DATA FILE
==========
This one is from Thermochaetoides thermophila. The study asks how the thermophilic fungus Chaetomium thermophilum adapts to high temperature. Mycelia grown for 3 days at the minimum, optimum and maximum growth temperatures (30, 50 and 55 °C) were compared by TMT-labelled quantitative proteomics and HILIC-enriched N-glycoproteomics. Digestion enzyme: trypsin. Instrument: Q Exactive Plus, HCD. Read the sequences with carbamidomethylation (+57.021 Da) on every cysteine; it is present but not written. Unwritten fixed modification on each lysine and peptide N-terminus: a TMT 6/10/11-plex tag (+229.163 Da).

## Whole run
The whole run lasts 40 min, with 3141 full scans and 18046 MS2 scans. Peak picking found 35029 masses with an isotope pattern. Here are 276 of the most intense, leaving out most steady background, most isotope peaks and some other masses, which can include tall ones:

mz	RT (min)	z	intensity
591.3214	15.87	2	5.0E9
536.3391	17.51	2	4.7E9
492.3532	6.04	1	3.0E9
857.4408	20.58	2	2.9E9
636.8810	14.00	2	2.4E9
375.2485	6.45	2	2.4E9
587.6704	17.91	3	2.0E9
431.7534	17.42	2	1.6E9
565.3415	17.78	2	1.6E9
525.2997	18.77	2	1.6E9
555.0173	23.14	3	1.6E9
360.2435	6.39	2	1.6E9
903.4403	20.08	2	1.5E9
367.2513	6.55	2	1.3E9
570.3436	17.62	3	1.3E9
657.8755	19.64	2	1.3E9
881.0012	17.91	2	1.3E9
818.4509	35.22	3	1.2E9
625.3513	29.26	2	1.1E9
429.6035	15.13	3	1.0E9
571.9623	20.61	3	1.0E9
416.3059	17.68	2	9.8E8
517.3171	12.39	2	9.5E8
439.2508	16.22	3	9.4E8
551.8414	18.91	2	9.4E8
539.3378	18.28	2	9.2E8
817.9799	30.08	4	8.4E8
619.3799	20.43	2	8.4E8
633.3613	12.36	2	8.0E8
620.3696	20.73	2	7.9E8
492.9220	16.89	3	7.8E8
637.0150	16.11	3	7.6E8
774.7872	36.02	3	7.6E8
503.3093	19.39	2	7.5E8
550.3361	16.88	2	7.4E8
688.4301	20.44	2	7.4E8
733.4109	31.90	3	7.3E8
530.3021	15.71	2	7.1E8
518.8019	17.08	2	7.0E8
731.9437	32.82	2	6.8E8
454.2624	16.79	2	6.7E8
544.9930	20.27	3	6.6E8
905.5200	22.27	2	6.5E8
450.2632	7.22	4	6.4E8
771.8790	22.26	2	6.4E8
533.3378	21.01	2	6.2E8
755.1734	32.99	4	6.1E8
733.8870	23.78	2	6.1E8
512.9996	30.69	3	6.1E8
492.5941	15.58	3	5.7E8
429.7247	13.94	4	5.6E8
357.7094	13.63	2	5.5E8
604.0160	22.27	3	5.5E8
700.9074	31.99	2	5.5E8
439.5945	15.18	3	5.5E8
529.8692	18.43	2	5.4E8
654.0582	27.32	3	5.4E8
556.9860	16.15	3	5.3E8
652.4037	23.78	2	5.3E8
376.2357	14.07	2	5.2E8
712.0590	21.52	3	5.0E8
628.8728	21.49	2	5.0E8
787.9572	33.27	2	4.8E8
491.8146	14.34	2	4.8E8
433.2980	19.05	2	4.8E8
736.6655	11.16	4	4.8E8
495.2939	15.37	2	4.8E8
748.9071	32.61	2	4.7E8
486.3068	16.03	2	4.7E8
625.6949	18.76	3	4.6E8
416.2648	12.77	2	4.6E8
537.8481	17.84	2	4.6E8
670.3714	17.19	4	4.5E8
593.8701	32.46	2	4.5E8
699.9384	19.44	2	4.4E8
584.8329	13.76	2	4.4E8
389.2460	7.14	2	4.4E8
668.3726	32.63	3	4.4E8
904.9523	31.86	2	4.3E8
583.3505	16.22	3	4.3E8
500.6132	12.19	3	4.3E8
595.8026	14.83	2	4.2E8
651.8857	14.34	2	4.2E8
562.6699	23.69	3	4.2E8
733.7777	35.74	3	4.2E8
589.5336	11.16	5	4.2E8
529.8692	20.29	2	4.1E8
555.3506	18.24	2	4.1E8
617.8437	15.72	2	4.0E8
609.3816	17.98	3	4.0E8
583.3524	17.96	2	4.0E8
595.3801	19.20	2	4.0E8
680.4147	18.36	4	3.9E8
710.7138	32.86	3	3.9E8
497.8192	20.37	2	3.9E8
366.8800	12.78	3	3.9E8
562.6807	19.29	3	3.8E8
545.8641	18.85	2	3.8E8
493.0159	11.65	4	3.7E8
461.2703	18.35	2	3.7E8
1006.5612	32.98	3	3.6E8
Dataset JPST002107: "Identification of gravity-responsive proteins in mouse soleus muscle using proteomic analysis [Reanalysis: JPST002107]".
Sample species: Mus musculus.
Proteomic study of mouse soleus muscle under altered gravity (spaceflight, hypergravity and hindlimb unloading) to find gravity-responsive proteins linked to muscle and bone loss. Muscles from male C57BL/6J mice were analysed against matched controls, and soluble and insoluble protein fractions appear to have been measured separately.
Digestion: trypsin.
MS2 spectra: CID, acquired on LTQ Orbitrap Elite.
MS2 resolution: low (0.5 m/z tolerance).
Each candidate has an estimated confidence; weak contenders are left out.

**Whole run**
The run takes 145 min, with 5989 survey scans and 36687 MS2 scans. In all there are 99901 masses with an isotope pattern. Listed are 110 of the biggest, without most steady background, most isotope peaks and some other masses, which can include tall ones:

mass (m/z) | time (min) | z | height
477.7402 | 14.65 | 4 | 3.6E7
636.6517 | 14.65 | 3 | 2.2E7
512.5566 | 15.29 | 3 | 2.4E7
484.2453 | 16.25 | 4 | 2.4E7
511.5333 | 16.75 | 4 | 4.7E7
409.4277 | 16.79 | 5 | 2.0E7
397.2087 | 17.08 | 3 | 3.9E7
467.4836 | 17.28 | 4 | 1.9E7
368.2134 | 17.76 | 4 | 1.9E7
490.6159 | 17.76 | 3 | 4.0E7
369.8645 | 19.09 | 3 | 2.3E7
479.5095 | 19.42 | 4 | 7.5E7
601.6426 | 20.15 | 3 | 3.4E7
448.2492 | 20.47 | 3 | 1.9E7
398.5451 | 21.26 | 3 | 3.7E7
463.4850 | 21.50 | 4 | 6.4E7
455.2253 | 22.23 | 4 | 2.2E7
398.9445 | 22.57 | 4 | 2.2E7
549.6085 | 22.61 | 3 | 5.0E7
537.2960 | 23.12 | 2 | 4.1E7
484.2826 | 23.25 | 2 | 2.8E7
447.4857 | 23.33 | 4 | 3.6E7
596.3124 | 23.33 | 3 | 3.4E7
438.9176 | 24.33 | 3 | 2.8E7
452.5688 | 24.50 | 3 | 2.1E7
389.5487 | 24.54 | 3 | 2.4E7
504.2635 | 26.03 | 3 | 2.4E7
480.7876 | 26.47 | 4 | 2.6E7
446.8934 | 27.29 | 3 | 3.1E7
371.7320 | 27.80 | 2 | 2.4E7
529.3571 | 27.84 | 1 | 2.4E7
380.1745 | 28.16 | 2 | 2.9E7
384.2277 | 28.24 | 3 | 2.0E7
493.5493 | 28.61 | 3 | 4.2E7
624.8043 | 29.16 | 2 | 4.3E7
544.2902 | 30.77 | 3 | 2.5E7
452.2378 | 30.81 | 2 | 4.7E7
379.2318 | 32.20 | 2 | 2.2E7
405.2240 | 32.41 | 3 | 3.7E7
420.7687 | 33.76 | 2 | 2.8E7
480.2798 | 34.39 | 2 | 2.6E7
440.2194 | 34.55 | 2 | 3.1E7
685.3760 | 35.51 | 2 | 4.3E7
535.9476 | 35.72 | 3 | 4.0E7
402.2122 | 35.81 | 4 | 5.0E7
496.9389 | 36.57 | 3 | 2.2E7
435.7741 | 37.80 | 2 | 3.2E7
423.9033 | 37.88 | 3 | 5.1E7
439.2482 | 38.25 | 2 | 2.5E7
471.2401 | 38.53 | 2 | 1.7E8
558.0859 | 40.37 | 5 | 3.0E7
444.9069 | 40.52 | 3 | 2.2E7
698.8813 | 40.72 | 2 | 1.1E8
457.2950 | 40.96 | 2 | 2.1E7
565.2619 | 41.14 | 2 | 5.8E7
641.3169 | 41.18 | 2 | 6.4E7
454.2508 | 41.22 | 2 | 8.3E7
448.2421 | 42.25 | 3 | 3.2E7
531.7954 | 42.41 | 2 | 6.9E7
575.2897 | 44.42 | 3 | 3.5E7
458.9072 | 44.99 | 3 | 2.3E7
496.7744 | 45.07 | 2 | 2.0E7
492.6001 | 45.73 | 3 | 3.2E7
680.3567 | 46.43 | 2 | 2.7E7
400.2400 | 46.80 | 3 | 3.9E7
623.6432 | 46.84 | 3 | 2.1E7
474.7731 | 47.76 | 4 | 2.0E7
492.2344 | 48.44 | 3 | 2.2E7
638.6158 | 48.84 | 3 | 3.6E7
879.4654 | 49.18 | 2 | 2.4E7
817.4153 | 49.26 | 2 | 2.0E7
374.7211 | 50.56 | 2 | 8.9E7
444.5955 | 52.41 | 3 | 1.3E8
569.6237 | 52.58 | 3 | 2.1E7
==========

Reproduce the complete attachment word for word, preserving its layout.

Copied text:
This one is from Thermochaetoides thermophila. The study asks how the thermophilic fungus Chaetomium thermophilum adapts to high temperature. Mycelia grown for 3 days at the minimum, optimum and maximum growth temperatures (30, 50 and 55 °C) were compared by TMT-labelled quantitative proteomics and HILIC-enriched N-glycoproteomics. Digestion enzyme: trypsin. Instrument: Q Exactive Plus, HCD. Read the sequences with carbamidomethylation (+57.021 Da) on every cysteine; it is present but not written. Unwritten fixed modification on each lysine and peptide N-terminus: a TMT 6/10/11-plex tag (+229.163 Da).

## Whole run
The whole run lasts 40 min, with 3141 full scans and 18046 MS2 scans. Peak picking found 35029 masses with an isotope pattern. Here are 276 of the most intense, leaving out most steady background, most isotope peaks and some other masses, which can include tall ones:

mz	RT (min)	z	intensity
591.3214	15.87	2	5.0E9
536.3391	17.51	2	4.7E9
492.3532	6.04	1	3.0E9
857.4408	20.58	2	2.9E9
636.8810	14.00	2	2.4E9
375.2485	6.45	2	2.4E9
587.6704	17.91	3	2.0E9
431.7534	17.42	2	1.6E9
565.3415	17.78	2	1.6E9
525.2997	18.77	2	1.6E9
555.0173	23.14	3	1.6E9
360.2435	6.39	2	1.6E9
903.4403	20.08	2	1.5E9
367.2513	6.55	2	1.3E9
570.3436	17.62	3	1.3E9
657.8755	19.64	2	1.3E9
881.0012	17.91	2	1.3E9
818.4509	35.22	3	1.2E9
625.3513	29.26	2	1.1E9
429.6035	15.13	3	1.0E9
571.9623	20.61	3	1.0E9
416.3059	17.68	2	9.8E8
517.3171	12.39	2	9.5E8
439.2508	16.22	3	9.4E8
551.8414	18.91	2	9.4E8
539.3378	18.28	2	9.2E8
817.9799	30.08	4	8.4E8
619.3799	20.43	2	8.4E8
633.3613	12.36	2	8.0E8
620.3696	20.73	2	7.9E8
492.9220	16.89	3	7.8E8
637.0150	16.11	3	7.6E8
774.7872	36.02	3	7.6E8
503.3093	19.39	2	7.5E8
550.3361	16.88	2	7.4E8
688.4301	20.44	2	7.4E8
733.4109	31.90	3	7.3E8
530.3021	15.71	2	7.1E8
518.8019	17.08	2	7.0E8
731.9437	32.82	2	6.8E8
454.2624	16.79	2	6.7E8
544.9930	20.27	3	6.6E8
905.5200	22.27	2	6.5E8
450.2632	7.22	4	6.4E8
771.8790	22.26	2	6.4E8
533.3378	21.01	2	6.2E8
755.1734	32.99	4	6.1E8
733.8870	23.78	2	6.1E8
512.9996	30.69	3	6.1E8
492.5941	15.58	3	5.7E8
429.7247	13.94	4	5.6E8
357.7094	13.63	2	5.5E8
604.0160	22.27	3	5.5E8
700.9074	31.99	2	5.5E8
439.5945	15.18	3	5.5E8
529.8692	18.43	2	5.4E8
654.0582	27.32	3	5.4E8
556.9860	16.15	3	5.3E8
652.4037	23.78	2	5.3E8
376.2357	14.07	2	5.2E8
712.0590	21.52	3	5.0E8
628.8728	21.49	2	5.0E8
787.9572	33.27	2	4.8E8
491.8146	14.34	2	4.8E8
433.2980	19.05	2	4.8E8
736.6655	11.16	4	4.8E8
495.2939	15.37	2	4.8E8
748.9071	32.61	2	4.7E8
486.3068	16.03	2	4.7E8
625.6949	18.76	3	4.6E8
416.2648	12.77	2	4.6E8
537.8481	17.84	2	4.6E8
670.3714	17.19	4	4.5E8
593.8701	32.46	2	4.5E8
699.9384	19.44	2	4.4E8
584.8329	13.76	2	4.4E8
389.2460	7.14	2	4.4E8
668.3726	32.63	3	4.4E8
904.9523	31.86	2	4.3E8
583.3505	16.22	3	4.3E8
500.6132	12.19	3	4.3E8
595.8026	14.83	2	4.2E8
651.8857	14.34	2	4.2E8
562.6699	23.69	3	4.2E8
733.7777	35.74	3	4.2E8
589.5336	11.16	5	4.2E8
529.8692	20.29	2	4.1E8
555.3506	18.24	2	4.1E8
617.8437	15.72	2	4.0E8
609.3816	17.98	3	4.0E8
583.3524	17.96	2	4.0E8
595.3801	19.20	2	4.0E8
680.4147	18.36	4	3.9E8
710.7138	32.86	3	3.9E8
497.8192	20.37	2	3.9E8
366.8800	12.78	3	3.9E8
562.6807	19.29	3	3.8E8
545.8641	18.85	2	3.8E8
493.0159	11.65	4	3.7E8
461.2703	18.35	2	3.7E8
1006.5612	32.98	3	3.6E8
Dataset JPST002107: "Identification of gravity-responsive proteins in mouse soleus muscle using proteomic analysis [Reanalysis: JPST002107]".
Sample species: Mus musculus.
Proteomic study of mouse soleus muscle under altered gravity (spaceflight, hypergravity and hindlimb unloading) to find gravity-responsive proteins linked to muscle and bone loss. Muscles from male C57BL/6J mice were analysed against matched controls, and soluble and insoluble protein fractions appear to have been measured separately.
Digestion: trypsin.
MS2 spectra: CID, acquired on LTQ Orbitrap Elite.
MS2 resolution: low (0.5 m/z tolerance).
Each candidate has an estimated confidence; weak contenders are left out.

**Whole run**
The run takes 145 min, with 5989 survey scans and 36687 MS2 scans. In all there are 99901 masses with an isotope pattern. Listed are 110 of the biggest, without most steady background, most isotope peaks and some other masses, which can include tall ones:

mass (m/z) | time (min) | z | height
477.7402 | 14.65 | 4 | 3.6E7
636.6517 | 14.65 | 3 | 2.2E7
512.5566 | 15.29 | 3 | 2.4E7
484.2453 | 16.25 | 4 | 2.4E7
511.5333 | 16.75 | 4 | 4.7E7
409.4277 | 16.79 | 5 | 2.0E7
397.2087 | 17.08 | 3 | 3.9E7
467.4836 | 17.28 | 4 | 1.9E7
368.2134 | 17.76 | 4 | 1.9E7
490.6159 | 17.76 | 3 | 4.0E7
369.8645 | 19.09 | 3 | 2.3E7
479.5095 | 19.42 | 4 | 7.5E7
601.6426 | 20.15 | 3 | 3.4E7
448.2492 | 20.47 | 3 | 1.9E7
398.5451 | 21.26 | 3 | 3.7E7
463.4850 | 21.50 | 4 | 6.4E7
455.2253 | 22.23 | 4 | 2.2E7
398.9445 | 22.57 | 4 | 2.2E7
549.6085 | 22.61 | 3 | 5.0E7
537.2960 | 23.12 | 2 | 4.1E7
484.2826 | 23.25 | 2 | 2.8E7
447.4857 | 23.33 | 4 | 3.6E7
596.3124 | 23.33 | 3 | 3.4E7
438.9176 | 24.33 | 3 | 2.8E7
452.5688 | 24.50 | 3 | 2.1E7
389.5487 | 24.54 | 3 | 2.4E7
504.2635 | 26.03 | 3 | 2.4E7
480.7876 | 26.47 | 4 | 2.6E7
446.8934 | 27.29 | 3 | 3.1E7
371.7320 | 27.80 | 2 | 2.4E7
529.3571 | 27.84 | 1 | 2.4E7
380.1745 | 28.16 | 2 | 2.9E7
384.2277 | 28.24 | 3 | 2.0E7
493.5493 | 28.61 | 3 | 4.2E7
624.8043 | 29.16 | 2 | 4.3E7
544.2902 | 30.77 | 3 | 2.5E7
452.2378 | 30.81 | 2 | 4.7E7
379.2318 | 32.20 | 2 | 2.2E7
405.2240 | 32.41 | 3 | 3.7E7
420.7687 | 33.76 | 2 | 2.8E7
480.2798 | 34.39 | 2 | 2.6E7
440.2194 | 34.55 | 2 | 3.1E7
685.3760 | 35.51 | 2 | 4.3E7
535.9476 | 35.72 | 3 | 4.0E7
402.2122 | 35.81 | 4 | 5.0E7
496.9389 | 36.57 | 3 | 2.2E7
435.7741 | 37.80 | 2 | 3.2E7
423.9033 | 37.88 | 3 | 5.1E7
439.2482 | 38.25 | 2 | 2.5E7
471.2401 | 38.53 | 2 | 1.7E8
558.0859 | 40.37 | 5 | 3.0E7
444.9069 | 40.52 | 3 | 2.2E7
698.8813 | 40.72 | 2 | 1.1E8
457.2950 | 40.96 | 2 | 2.1E7
565.2619 | 41.14 | 2 | 5.8E7
641.3169 | 41.18 | 2 | 6.4E7
454.2508 | 41.22 | 2 | 8.3E7
448.2421 | 42.25 | 3 | 3.2E7
531.7954 | 42.41 | 2 | 6.9E7
575.2897 | 44.42 | 3 | 3.5E7
458.9072 | 44.99 | 3 | 2.3E7
496.7744 | 45.07 | 2 | 2.0E7
492.6001 | 45.73 | 3 | 3.2E7
680.3567 | 46.43 | 2 | 2.7E7
400.2400 | 46.80 | 3 | 3.9E7
623.6432 | 46.84 | 3 | 2.1E7
474.7731 | 47.76 | 4 | 2.0E7
492.2344 | 48.44 | 3 | 2.2E7
638.6158 | 48.84 | 3 | 3.6E7
879.4654 | 49.18 | 2 | 2.4E7
817.4153 | 49.26 | 2 | 2.0E7
374.7211 | 50.56 | 2 | 8.9E7
444.5955 | 52.41 | 3 | 1.3E8
569.6237 | 52.58 | 3 | 2.1E7